In the opening phrase the notes in the left hand connect one to the next in one way, and the notes of the right connect each to each in a substantially different way. The goal here is to bring the two hands more into sonic accord.
Though the opening passage is beamed as repeating groups of three notes. Practice it first as in groups of two notes, and hold the second of each two notes longer than the first.
Why? Sometimes distorting a phrase leads to bringing out the undistorted shape better than if one just practiced it in the undistorted form.
More generally, sometimes the best route to something is to go the opposite first. From that position it will seem easier to get to the originally intended form.
For the opening note or chord of a piece, motion downwards in the arms is often the least useful direction to go.
A singing legato line is often broken at a point in a phrase where a relatively longer note is followed by relatively shorter note. We
simply forget the longer by the time it ends. To solve this, when you start the longer note, pose the question to yourself: how do I want this note be sounding shortly before it ends. Then, when a moment or two later, you near that end, focus your ear carefully on the remains of that sound, and connect as legato you can, that softer end of the note to the sound of the next note. Legato must take place between the end of one note and the beginning of the next, not from one attack to the next attack. The latter may seem easier at first, but ultimately the attack becomes a distraction to the flow of the notes between attacks. The point is that, in spite of the difference in the loudness of the end of one note, and loudness of the next note when it begins, we can still make a bridge to connect the sound, so sound flows through from one to the other.
How you play the next note, or part of a piece, can transform how the listener thinks you played the previous note or part. The listener always searches for an antecedent that makes sense as being the most logical thing to precede the new part. If there is a crescendo written during the duration of a single note (which is acoustically impossible) play the next note with the loudness that you think the previous note would have achieved by its end, if it were crescendo-ing the whole time.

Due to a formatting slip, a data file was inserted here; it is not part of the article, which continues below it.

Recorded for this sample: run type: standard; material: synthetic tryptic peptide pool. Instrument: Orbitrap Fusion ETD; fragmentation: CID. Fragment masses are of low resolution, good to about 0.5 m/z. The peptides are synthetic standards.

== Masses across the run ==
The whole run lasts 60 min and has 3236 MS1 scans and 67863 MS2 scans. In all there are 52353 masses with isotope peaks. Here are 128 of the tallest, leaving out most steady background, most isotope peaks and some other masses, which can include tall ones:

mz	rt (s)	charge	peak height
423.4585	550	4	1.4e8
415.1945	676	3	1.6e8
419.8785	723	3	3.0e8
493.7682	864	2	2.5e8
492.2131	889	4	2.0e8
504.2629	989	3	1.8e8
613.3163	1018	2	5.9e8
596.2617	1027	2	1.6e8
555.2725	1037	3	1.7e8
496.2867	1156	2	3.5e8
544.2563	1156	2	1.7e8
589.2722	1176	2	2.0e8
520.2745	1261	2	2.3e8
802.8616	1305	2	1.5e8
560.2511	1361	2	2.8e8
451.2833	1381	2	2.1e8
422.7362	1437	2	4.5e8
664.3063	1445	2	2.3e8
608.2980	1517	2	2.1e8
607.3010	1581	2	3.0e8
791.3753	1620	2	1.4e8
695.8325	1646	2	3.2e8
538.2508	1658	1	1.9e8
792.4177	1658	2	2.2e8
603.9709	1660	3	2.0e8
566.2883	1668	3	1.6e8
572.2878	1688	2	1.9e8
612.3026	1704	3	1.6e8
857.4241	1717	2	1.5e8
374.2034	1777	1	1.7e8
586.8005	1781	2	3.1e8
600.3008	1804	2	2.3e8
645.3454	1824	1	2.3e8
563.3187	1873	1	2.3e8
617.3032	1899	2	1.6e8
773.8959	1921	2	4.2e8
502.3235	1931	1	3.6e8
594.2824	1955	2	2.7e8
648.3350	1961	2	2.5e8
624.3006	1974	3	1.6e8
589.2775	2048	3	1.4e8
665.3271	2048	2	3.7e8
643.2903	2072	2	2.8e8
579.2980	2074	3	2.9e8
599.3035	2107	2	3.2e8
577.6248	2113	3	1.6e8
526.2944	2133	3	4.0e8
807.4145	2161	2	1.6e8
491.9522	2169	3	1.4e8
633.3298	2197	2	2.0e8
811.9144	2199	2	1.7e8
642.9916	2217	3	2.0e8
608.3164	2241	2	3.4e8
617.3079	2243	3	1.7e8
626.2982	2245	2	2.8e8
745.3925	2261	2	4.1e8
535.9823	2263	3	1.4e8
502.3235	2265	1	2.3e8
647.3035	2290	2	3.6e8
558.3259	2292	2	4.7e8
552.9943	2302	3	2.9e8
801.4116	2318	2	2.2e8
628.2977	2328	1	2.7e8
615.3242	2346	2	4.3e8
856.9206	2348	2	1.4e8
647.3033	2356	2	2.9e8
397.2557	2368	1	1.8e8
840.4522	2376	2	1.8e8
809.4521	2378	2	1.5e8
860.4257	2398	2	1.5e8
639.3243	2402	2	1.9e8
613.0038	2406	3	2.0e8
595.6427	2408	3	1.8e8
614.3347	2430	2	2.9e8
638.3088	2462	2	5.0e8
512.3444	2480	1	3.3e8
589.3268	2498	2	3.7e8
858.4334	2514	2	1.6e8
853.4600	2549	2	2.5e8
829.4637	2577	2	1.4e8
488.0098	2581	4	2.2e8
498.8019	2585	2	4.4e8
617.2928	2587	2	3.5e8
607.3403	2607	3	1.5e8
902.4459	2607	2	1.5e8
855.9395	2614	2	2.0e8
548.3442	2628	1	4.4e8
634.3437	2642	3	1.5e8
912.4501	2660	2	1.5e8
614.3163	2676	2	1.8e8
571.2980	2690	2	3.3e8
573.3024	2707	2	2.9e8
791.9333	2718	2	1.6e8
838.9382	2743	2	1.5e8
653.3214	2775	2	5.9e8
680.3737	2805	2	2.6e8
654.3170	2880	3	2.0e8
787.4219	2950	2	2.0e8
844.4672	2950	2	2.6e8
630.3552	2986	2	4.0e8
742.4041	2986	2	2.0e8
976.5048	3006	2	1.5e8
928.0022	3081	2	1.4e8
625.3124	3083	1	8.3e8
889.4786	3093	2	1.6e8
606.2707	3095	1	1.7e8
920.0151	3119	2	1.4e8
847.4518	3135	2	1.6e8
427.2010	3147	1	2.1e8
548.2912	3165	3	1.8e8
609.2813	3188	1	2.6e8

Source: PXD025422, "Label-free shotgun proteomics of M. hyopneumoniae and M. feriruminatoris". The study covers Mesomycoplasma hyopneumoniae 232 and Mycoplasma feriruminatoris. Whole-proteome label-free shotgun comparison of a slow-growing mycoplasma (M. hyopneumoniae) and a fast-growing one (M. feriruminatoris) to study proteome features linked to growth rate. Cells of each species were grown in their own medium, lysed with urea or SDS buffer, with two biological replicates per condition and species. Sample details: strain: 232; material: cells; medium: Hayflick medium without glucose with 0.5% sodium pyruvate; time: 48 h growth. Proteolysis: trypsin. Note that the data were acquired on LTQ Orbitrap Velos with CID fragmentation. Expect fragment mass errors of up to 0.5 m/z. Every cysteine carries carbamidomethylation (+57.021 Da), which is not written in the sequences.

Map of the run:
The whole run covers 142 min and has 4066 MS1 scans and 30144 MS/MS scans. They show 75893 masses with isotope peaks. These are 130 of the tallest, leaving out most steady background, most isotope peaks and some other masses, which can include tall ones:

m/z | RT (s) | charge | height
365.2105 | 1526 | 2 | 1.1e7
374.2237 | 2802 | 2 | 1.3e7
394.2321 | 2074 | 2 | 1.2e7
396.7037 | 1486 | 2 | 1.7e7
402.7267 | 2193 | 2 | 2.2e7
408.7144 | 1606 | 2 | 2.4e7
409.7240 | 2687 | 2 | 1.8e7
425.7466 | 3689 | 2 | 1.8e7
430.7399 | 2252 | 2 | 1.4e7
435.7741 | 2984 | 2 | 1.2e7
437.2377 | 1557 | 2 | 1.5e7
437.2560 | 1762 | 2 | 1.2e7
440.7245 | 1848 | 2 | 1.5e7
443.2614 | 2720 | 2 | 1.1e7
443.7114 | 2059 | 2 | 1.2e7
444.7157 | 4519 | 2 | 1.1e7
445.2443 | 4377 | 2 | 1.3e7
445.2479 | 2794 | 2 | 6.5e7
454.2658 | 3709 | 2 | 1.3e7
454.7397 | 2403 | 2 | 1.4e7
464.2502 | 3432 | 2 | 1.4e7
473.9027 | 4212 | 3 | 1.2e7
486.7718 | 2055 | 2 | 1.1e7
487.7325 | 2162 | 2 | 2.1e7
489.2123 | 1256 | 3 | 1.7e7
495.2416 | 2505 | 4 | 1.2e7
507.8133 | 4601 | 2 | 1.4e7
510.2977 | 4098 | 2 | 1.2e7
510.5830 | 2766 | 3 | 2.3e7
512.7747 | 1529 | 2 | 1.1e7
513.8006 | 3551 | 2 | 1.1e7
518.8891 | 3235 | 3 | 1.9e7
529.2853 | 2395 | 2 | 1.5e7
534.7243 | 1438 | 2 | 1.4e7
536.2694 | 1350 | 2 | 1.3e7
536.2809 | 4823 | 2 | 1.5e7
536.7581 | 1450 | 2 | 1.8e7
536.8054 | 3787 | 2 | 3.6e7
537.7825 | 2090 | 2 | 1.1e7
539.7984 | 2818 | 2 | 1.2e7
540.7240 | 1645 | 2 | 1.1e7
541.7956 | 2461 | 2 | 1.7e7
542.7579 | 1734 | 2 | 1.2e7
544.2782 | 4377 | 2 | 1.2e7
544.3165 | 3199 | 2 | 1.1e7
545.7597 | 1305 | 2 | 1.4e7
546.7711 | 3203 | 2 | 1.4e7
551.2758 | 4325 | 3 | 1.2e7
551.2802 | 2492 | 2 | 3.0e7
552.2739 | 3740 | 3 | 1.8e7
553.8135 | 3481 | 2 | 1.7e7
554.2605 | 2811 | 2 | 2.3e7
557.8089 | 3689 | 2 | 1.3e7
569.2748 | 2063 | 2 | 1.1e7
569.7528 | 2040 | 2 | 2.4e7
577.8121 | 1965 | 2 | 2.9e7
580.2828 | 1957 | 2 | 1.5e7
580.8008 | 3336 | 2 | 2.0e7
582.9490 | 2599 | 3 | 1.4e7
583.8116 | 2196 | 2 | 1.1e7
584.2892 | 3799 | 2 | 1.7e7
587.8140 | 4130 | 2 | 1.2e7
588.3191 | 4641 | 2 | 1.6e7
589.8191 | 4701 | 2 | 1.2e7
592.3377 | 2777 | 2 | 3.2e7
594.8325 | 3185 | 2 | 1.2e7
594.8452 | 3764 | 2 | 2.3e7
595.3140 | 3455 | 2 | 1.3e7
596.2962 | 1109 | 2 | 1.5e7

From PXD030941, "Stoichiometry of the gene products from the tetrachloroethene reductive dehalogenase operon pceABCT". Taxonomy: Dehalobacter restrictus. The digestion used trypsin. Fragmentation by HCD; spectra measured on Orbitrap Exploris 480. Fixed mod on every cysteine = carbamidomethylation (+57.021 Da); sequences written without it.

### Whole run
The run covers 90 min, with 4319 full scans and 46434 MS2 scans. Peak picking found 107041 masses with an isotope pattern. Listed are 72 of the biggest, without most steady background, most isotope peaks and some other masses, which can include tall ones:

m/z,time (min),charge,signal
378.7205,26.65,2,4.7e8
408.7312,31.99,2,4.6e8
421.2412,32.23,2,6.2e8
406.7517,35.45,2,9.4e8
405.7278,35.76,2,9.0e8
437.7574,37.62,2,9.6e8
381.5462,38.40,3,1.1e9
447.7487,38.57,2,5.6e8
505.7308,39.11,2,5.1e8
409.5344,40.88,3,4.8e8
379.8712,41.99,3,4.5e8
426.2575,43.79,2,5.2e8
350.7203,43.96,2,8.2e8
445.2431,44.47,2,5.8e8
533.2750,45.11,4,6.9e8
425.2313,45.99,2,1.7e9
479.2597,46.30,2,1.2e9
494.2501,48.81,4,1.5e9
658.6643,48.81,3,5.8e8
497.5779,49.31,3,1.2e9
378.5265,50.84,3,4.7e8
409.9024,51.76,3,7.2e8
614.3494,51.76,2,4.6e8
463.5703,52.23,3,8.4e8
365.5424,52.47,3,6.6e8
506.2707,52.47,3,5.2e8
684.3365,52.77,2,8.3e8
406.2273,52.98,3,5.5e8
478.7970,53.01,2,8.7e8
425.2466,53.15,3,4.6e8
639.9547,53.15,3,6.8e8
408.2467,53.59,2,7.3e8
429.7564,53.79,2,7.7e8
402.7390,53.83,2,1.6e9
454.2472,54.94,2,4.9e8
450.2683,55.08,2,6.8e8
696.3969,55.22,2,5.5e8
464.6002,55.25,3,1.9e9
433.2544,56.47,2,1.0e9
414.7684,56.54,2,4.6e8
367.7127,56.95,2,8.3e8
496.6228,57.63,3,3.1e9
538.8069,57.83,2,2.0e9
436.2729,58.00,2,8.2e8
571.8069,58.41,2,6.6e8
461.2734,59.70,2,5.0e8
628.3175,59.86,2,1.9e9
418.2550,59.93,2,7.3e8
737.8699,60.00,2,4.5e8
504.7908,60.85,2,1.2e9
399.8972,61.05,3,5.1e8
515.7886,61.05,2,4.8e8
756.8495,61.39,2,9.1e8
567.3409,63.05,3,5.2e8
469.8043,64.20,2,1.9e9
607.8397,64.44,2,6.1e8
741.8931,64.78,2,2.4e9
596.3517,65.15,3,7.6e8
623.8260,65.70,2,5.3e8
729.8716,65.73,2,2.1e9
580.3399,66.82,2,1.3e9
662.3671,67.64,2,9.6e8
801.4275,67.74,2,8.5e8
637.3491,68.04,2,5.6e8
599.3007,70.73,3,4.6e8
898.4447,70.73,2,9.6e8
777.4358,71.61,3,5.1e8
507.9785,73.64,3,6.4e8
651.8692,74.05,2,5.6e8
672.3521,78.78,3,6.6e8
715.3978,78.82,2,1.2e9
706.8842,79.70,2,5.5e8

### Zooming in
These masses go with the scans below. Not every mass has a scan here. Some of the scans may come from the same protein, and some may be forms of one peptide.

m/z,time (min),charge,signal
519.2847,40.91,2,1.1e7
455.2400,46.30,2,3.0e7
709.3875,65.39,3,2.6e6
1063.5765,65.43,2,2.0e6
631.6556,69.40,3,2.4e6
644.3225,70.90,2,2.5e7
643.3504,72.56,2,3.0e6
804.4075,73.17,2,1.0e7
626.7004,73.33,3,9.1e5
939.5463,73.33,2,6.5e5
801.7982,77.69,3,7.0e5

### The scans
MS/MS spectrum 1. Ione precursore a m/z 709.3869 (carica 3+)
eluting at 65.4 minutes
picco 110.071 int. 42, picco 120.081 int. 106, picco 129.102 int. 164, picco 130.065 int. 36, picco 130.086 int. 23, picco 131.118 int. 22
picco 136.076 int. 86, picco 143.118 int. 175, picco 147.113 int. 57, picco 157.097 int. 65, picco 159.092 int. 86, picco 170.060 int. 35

The performer has to be a magician of time.
Rachael found her “sound” at the piano today. It had been a long
search. I celebrated for Rachael. Plus it provided me the joy of
being reminded that the piano can be a beautiful sounding instrument and not percussive instrument of stops and starts. Such a reminder is a useful thing for us to have once in a while.
Explaining “applied dominants” to a scientist.
Bob is a 16-year old math prodigy who is already conversant with Complex Variables in mathematics. Thus my explanation was couched in terms from quantum physics.
Bob, think of it this way: it doesn’t violate the continuity of the key of C major if, just for a “trillionth” (sic) of a second, we think of ourselves as being in the key of G Major – which turns the previous chord, a D7 chord, into a V7 of G. If we stay with harmonic notation then then G itself the V (of C), and D7 is V7 of V.
Think of the momentary presence of the key G Major as a “virtual particle” whose existence is so short that it doesn’t violate the principles of quantum mechanics.